Jury convicts Schneider in St. Anthony-area murder

By BILL POWELL
bpowell@dcherald.com
Schneider
JASPER — A Dubois Circuit Court jury took about 45 minutes Friday to find Kyle D. Schneider guilty in the Jan. 11 killing of 23-year-old Chloie E. Lubbehusen.

The courtroom gallery had remained full during the final day of the week-long muder trial. Many of those in the courtroom were family members of the victim and, as they departed after the verdict, one after another shook hands with Prosecutor Anthony Quinn and hugged Chief Deputy Prosecutor Beth Sermersheim, who had just presented closing arguments.

Once the verdict was read, Judge Nathan Verkamp dismissed the jury and Schneider, 27, 2010 Lincoln Drive, Huntingburg, who had previous felony burglary and domestic battery convictions on his record, remained at the defense table long enough to plead guilty to a habitual offender enhancement prosecutors sought.

Murder carries a sentence of 45 to 65 years in Indiana. The habitual offender enhancement could add six to 20 years to the sentence Verkamp is expected to render June 12.

During the trial, Schneider had remained alert and composed and had quietly conferred with his appointed defense lawyer, Jasper attorney Tim DeMotte. He appeared fraught with emotion as he answered in the affirmative Friday when Verkamp asked if he was pleading guilty to the habitual offender enhancement of his own free will.

Lubbehusen was found naked, stabbed and bleeding on the porch of a residence in the 5800 block of County Road 650S on Jan. 11. She later succumbed to her wounds at Memorial Hospital and Health Care Center.

Schneider was located, naked except for a pair of socks, hiding in a garage at the scene on the morning of the incident.

The prosecution wrapped up its fourth day of presenting evidence Friday by calling Dubois County Sheriff’s Office detective Sgt. Jesus Monarrez to the stand and playing a video of Monarrez’s Jan. 12 interview with Schneider conducted at the Dubois County Security Center.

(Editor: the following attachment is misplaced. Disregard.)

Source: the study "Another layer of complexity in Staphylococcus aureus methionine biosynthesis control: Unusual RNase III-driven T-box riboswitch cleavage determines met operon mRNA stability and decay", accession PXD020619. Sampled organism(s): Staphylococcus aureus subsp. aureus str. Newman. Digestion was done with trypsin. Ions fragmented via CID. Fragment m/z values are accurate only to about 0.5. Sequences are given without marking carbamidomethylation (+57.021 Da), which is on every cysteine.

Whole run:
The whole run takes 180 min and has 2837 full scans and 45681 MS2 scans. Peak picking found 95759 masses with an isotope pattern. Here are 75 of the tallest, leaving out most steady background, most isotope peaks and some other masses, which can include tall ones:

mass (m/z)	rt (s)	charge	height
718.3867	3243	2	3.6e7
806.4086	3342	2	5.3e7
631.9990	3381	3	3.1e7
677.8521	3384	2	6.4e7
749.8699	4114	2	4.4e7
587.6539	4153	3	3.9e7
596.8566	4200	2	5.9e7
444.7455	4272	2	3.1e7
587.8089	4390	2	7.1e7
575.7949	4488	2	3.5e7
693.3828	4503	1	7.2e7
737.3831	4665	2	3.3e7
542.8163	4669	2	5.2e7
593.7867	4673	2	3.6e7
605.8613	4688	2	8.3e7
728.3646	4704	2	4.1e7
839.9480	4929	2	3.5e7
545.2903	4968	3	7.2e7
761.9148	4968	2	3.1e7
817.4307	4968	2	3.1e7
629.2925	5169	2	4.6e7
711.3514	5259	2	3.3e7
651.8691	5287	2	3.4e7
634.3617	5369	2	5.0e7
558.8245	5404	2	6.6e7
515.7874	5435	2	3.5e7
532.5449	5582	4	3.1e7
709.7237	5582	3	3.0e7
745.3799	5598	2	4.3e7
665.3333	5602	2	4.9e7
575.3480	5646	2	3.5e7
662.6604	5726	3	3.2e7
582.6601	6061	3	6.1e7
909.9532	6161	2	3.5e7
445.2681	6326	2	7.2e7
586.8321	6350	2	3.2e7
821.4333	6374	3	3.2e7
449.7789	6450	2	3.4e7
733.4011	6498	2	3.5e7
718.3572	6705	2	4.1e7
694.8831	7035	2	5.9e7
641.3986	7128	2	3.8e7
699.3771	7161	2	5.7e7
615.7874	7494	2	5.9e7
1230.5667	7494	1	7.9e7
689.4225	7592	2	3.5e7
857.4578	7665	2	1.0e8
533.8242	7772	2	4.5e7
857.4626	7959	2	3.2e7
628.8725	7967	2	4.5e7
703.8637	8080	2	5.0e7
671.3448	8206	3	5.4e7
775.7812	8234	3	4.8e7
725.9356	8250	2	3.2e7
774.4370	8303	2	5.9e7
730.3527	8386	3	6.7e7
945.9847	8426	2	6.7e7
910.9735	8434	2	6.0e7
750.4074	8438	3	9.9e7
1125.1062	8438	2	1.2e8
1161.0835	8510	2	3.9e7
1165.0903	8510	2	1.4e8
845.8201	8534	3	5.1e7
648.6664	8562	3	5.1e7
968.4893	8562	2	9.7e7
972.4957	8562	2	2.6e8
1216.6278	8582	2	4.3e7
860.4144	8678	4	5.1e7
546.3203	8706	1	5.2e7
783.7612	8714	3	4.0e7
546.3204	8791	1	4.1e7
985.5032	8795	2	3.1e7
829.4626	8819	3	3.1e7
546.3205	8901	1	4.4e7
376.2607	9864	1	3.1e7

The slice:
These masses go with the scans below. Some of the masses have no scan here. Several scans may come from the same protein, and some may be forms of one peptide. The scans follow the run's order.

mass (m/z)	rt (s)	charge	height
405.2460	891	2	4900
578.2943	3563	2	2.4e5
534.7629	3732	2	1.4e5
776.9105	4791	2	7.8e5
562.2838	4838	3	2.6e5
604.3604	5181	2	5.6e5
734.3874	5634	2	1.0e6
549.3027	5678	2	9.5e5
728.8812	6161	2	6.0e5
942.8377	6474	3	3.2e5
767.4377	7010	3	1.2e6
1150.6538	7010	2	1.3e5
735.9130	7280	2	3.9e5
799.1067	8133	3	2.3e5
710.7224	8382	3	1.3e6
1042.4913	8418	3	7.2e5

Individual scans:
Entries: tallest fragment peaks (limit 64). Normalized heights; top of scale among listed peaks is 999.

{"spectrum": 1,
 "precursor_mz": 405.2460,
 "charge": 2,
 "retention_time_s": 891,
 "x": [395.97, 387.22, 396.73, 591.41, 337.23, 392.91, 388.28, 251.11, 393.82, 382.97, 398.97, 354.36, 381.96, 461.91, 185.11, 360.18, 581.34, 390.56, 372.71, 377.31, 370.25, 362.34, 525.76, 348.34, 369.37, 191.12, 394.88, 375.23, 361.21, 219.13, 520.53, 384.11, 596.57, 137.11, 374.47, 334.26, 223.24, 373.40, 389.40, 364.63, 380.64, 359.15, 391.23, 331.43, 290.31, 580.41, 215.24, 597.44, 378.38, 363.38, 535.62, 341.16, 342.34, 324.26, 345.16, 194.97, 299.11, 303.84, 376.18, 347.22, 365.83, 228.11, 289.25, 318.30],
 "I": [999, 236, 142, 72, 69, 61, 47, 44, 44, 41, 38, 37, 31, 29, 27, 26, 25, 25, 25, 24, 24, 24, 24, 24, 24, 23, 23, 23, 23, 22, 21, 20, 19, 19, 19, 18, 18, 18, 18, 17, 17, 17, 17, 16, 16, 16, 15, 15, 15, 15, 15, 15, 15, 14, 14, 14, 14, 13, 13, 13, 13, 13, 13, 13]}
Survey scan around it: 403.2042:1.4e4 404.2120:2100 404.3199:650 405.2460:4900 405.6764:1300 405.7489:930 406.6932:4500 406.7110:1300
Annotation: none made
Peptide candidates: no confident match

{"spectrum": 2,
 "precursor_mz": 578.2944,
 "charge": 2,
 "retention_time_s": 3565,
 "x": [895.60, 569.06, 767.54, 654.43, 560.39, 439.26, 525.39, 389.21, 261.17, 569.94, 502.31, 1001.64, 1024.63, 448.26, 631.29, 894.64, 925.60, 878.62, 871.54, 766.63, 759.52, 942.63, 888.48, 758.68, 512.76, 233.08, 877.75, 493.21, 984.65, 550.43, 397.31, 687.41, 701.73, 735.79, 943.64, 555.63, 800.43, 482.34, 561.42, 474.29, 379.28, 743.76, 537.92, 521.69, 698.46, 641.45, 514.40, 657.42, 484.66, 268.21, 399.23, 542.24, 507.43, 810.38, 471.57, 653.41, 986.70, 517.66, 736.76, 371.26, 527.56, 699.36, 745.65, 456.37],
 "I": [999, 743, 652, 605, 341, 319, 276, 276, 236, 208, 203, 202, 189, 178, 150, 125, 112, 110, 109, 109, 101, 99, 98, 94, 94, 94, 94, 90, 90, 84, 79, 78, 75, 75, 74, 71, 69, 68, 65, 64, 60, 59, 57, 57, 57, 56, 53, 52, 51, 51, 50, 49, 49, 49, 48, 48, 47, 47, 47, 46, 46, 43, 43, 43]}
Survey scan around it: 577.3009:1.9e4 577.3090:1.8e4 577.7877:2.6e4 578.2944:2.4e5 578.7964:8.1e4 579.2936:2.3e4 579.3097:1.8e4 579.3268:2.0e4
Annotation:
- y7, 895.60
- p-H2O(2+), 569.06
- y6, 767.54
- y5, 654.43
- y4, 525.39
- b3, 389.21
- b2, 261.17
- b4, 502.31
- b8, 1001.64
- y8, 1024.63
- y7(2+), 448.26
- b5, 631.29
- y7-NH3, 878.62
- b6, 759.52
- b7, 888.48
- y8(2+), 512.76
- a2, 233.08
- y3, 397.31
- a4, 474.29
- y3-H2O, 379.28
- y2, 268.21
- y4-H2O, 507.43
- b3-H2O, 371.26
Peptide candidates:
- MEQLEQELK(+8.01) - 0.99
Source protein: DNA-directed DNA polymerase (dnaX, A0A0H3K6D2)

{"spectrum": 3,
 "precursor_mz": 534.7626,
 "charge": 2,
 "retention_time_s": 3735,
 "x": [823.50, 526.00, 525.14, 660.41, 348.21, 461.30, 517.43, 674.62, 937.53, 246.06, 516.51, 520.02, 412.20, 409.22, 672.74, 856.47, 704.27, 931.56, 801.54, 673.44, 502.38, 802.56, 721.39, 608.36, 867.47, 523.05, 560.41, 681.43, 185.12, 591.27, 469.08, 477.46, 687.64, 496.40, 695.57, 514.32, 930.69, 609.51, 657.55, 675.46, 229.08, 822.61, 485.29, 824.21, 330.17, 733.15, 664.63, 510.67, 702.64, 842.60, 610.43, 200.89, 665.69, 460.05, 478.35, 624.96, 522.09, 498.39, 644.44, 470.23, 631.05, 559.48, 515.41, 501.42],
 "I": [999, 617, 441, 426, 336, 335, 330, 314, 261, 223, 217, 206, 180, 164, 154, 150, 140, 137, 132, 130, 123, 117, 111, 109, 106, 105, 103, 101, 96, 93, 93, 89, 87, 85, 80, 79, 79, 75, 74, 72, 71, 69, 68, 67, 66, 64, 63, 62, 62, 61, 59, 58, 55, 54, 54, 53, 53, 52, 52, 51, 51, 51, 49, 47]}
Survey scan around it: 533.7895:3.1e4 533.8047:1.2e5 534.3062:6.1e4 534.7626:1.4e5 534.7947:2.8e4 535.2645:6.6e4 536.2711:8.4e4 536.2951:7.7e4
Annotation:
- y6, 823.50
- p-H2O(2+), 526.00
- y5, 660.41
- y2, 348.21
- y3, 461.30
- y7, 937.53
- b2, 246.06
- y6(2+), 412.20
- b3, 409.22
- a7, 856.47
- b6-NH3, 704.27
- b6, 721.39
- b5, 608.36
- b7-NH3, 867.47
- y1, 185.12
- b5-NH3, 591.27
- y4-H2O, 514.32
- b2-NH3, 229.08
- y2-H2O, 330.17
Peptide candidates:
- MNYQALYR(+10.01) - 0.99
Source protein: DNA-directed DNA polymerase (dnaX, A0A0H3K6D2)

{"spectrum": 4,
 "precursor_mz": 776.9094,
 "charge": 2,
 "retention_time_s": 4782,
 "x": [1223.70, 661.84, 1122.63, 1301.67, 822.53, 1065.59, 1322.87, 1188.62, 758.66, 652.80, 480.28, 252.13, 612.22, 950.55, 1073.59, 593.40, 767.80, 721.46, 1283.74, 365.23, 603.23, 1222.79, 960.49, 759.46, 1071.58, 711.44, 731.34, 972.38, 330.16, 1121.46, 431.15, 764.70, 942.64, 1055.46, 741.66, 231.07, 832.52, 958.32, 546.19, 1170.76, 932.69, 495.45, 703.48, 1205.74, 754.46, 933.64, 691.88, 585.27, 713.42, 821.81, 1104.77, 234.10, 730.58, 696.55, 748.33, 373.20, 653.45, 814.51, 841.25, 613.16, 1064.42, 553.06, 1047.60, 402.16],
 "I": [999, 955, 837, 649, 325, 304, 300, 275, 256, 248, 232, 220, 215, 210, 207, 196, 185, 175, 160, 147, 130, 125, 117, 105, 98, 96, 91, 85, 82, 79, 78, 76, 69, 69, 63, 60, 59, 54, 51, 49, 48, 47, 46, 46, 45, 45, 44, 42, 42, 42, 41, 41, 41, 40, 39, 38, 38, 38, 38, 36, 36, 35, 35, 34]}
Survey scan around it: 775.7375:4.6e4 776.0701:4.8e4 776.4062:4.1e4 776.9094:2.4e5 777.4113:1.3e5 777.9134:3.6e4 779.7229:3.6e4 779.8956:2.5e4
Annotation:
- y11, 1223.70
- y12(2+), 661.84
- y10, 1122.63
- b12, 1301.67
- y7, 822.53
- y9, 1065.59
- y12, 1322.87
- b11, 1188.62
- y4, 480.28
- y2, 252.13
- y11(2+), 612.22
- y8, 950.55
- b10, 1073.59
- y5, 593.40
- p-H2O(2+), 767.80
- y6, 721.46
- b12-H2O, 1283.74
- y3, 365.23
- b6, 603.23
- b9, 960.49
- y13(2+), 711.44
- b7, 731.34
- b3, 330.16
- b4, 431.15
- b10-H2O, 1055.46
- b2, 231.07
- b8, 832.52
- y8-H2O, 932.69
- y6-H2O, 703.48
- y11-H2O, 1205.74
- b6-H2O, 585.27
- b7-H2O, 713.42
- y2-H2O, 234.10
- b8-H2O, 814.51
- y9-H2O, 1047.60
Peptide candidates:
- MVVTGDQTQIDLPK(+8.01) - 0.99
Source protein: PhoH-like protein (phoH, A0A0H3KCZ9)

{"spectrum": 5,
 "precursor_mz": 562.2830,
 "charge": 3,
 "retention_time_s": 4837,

“This is something that’s not just going to go away,” Monarrez tells Schneider in the video. “You have to get it off your chest.”

Eventually, Schneider took a sheet a paper from Monarrez and wrote, “I stabbed her.”

When he grabbed the paper and attempted to scribble over the word stabbed, other officers entered the interview room and assisted Monarrez in the retrieving of the statement, which was entered into evidence Friday.

Before and after Schneider wrote the note, he advanced multiple versions of what had happened, including that he knew nothing and that Lubbehusen cut herself and asked him to kill her.

When the prosecution rested Friday just before 11:30 a.m., DeMotte called a sheriff’s office narcotics officer to the stand in response to a jail inmate’s Thursday testimony. The inmate had said Schneider shared a story of how he had struck and then repeatedly stabbed Lubbehusen after they had talked about Lubbehusen working as a confidential informant.

DeMotte called two witnesses connected to the taking and sale — it’s still being investigated — of Schneider’s SUV that was left at the scene. The defender also put Indiana State Police detective Brock Werne and state police crime scene investigator Mark Green on the stand to discuss the investigation. In addition, DeMotte elicited testimony from one of Lubbehusen’s neighbors who reported hearing several bangs outside the morning of the murder, although that witness indicated he did not see anything each time he’d looked outside.

In her closing argument, Sermersheim noted the defense had advanced random theories but the case was not complicated. She reminded the jury that they had heard Schneider’s own words in interviews, and she reminded them that, immediately upon his arrest, Schneider is reported to have asked a sheriff’s deputy if he had ever killed anyone. When the deputy responded he had not, Schneider reportedly stated, “This would be my first.”

In his closing, DeMotte asked the jury to tell him what happened and, if they could not, they should render a not-guilty verdict. He said more could have been done during the investigation and perhaps one of the people who found her the morning of Jan. 11 and who was called as a witness knows something more than he has shared.

Sermersheim said the husband and wife who found Lubbehusen had been drug through the mud this week despite being nothing but cooperative.

Despite the jury deciding the prosecution proved Schneider’s guilt beyond a reasonable doubt, Sermersheim’s closing included the statement, “We don’t know why he did what he did...”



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